2 months ago • 2 mins
What’s going on here?
Global deal activity has plummeted to a ten-year low.
What does this mean?
Barely any boardrooms have witnessed a firm negotiation and a handshake to match lately. In fact, only $2 trillion worth of merger and acquisition deals have been signed so far this year – the lowest total since 2013 and a 28% slip versus the same period in 2022, according to data from the London Stock Exchange Group. And sure, three multi-billion-dollar deals got the finance world talking in September, but a murky outlook and sky-scrapingly high financing costs mean you shouldn’t bank on many more following suit. Case in point: there were 42% fewer $10 billion-plus deals made in the first nine months of 2023 compared to the same period last year. That puts the total value of global deals on track to post a double-digit dip for two years in a row – a first since the 2008 financial crisis.
Why should I care?
For markets: It’s all too quiet.
Big banks make big money from advising on deals, so empty boardrooms aren’t a good sign for their books. Worldwide investment banking fees slipped 12% over the first nine months of this year versus the same period last year, with the third-quarter total hitting its lowest mark since the start of 2016. That’s an issue for the payroll, so major banks are set to slash over 11,000 roles this year.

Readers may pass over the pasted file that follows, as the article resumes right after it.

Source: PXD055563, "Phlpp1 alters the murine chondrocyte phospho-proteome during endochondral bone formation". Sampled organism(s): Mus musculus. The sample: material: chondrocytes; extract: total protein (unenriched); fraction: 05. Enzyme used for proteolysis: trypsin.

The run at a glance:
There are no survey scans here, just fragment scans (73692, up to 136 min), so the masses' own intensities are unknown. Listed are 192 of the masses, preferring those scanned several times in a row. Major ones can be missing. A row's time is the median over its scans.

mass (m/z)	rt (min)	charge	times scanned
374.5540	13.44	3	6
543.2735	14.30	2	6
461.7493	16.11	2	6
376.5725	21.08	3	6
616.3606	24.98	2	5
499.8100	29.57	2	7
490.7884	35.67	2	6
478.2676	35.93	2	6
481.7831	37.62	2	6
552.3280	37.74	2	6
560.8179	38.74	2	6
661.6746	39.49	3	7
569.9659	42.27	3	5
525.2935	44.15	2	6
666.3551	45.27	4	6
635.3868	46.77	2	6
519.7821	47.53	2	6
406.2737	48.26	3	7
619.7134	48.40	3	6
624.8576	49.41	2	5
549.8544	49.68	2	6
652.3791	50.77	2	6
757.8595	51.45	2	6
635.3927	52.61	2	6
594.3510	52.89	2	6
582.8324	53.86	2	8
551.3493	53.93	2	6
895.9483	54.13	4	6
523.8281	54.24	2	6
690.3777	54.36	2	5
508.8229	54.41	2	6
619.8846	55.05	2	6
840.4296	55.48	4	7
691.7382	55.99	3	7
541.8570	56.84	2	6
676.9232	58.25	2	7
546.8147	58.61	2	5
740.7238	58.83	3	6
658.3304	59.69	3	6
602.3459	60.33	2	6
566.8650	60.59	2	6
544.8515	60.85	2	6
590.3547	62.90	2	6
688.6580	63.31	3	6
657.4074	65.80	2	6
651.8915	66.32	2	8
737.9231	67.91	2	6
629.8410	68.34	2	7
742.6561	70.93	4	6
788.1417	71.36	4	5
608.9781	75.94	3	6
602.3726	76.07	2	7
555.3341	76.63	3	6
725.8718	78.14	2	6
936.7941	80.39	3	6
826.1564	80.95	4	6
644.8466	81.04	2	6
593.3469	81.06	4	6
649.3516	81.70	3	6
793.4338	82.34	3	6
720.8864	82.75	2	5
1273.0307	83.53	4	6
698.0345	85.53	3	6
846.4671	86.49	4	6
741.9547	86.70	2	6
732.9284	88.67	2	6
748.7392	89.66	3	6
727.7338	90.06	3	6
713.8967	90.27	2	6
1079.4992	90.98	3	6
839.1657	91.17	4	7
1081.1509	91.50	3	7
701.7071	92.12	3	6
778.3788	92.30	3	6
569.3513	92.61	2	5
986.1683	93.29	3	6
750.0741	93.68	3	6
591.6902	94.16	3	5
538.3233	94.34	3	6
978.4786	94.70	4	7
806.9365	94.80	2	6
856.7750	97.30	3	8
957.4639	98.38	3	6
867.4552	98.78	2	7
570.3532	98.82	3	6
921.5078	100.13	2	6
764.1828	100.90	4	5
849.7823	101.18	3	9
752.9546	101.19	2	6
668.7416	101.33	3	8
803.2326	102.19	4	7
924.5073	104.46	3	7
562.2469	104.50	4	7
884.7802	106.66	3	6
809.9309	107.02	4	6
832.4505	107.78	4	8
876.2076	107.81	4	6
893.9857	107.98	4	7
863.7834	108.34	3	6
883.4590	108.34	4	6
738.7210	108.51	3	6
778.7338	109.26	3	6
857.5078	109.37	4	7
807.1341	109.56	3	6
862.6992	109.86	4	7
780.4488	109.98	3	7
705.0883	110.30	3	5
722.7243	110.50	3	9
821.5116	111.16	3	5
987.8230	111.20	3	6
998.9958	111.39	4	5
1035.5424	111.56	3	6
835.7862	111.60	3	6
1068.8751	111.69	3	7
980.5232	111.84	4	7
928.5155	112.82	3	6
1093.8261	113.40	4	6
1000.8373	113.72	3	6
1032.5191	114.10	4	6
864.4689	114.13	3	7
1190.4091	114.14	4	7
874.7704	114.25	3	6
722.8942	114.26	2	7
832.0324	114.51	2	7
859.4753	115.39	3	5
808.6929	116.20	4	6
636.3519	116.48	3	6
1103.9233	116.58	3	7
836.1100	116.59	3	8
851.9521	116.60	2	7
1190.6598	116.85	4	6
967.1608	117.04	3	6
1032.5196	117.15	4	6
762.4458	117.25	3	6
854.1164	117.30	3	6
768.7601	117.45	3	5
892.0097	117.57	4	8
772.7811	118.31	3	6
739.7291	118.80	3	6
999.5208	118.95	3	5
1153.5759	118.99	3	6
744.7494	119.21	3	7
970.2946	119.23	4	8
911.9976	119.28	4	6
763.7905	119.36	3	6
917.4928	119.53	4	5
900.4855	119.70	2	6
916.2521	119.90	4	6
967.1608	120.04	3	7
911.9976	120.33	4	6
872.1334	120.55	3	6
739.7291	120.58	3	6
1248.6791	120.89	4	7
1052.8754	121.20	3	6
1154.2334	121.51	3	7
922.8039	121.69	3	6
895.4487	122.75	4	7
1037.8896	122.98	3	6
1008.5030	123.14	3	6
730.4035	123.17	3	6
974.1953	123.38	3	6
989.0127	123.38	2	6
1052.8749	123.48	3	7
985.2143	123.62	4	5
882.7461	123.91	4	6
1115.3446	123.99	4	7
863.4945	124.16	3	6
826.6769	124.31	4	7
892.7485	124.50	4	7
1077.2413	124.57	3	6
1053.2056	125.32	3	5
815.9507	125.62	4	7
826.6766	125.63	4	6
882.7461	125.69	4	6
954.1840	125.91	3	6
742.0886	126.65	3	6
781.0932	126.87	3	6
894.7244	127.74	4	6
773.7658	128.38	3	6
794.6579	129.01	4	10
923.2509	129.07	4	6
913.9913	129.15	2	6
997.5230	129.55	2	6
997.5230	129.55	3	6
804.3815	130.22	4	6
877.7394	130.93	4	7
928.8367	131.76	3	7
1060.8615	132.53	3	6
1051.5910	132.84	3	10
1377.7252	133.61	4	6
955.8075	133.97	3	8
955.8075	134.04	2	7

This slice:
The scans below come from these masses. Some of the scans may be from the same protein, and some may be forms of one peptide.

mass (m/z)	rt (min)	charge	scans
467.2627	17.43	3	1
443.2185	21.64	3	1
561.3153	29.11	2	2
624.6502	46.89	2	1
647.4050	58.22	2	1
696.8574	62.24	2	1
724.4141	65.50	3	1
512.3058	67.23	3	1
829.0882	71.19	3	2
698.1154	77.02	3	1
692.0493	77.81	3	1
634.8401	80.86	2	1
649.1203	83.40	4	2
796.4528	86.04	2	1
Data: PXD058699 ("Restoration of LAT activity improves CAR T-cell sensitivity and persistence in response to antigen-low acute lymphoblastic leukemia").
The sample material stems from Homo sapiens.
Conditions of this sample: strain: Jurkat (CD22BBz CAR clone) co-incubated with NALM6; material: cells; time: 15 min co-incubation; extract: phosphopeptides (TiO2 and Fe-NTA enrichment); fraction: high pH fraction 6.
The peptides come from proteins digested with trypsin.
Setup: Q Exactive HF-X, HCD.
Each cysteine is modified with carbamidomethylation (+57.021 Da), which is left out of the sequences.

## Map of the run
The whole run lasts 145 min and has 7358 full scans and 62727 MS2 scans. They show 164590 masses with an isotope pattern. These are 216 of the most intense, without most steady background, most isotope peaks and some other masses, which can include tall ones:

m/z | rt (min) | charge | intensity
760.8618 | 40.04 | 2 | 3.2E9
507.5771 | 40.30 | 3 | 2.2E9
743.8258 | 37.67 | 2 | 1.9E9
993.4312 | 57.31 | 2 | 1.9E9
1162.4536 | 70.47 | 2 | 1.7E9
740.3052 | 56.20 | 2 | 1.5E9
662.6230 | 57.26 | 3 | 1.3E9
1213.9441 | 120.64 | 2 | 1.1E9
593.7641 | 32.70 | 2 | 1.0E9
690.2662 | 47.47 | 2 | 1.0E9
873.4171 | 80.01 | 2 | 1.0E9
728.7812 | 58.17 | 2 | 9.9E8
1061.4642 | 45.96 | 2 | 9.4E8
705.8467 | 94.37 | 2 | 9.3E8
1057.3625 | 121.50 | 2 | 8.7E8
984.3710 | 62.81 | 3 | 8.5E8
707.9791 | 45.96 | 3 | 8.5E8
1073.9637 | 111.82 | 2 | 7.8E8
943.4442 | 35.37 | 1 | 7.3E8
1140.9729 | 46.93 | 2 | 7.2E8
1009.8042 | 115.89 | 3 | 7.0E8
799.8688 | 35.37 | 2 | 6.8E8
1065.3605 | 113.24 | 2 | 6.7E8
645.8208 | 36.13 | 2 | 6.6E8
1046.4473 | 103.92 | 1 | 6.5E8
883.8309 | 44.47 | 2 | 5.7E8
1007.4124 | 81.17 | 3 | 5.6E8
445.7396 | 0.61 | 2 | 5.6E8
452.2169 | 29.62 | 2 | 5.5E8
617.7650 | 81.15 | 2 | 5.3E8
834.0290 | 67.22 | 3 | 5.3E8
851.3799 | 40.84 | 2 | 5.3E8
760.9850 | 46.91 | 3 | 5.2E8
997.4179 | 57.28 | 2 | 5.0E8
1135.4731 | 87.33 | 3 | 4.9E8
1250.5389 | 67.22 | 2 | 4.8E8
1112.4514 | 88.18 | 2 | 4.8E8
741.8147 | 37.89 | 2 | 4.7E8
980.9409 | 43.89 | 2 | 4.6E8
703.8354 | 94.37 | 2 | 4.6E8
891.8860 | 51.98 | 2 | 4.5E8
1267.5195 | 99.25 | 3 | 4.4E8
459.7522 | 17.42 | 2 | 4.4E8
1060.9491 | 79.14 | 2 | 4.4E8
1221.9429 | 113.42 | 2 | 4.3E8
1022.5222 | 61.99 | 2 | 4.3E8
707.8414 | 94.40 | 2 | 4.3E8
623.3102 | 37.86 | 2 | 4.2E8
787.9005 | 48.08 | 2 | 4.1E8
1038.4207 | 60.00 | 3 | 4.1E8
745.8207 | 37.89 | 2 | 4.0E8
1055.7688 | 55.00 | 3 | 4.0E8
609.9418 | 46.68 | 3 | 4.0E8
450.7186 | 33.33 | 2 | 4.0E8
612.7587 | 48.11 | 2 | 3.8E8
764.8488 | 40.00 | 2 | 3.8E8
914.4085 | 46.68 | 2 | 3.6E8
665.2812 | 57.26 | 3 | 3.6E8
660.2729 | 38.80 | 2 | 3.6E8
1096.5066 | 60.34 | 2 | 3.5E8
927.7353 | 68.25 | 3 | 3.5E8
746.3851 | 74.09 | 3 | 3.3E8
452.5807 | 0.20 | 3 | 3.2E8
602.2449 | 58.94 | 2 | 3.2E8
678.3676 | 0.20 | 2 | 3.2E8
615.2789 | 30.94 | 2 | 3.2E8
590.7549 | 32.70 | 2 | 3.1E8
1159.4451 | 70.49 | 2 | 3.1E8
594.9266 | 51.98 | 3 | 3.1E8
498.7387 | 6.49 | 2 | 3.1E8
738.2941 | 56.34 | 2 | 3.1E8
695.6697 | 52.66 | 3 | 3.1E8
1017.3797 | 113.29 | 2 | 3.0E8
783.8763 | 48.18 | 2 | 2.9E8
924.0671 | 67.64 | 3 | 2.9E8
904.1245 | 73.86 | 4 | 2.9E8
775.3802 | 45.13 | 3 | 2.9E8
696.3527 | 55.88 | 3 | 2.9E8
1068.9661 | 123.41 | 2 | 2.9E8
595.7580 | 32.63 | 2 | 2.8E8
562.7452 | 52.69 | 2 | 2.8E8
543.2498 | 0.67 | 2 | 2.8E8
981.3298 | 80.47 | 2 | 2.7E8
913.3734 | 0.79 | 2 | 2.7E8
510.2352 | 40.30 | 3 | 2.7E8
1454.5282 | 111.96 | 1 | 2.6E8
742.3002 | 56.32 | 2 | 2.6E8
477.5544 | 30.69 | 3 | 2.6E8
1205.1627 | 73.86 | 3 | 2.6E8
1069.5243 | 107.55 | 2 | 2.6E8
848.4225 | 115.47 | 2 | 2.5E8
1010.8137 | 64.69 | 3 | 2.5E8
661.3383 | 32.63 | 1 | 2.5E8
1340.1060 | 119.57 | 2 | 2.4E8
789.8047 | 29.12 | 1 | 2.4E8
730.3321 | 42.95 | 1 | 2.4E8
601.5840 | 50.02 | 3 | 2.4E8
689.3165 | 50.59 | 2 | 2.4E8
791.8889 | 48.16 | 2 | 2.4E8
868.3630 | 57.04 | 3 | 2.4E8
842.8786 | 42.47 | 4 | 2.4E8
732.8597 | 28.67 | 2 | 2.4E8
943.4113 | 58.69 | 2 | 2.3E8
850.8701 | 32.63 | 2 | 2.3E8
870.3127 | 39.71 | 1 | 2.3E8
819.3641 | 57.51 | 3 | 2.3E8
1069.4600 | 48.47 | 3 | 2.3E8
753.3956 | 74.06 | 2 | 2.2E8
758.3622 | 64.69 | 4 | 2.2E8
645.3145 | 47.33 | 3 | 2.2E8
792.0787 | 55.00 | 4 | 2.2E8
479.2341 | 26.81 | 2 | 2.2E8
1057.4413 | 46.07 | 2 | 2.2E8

The bigger picture: Climate, please change.
This slowdown in dealmaking is yet another sign that high interest rates are taking their toll on the economy. Rising rates have made it ridiculously expensive for companies to borrow the cash they need to fund acquisitions. And it’s been especially tough for private equity firms, which tend to be more aggressive and rely heavily on cheap financing to magnify their returns.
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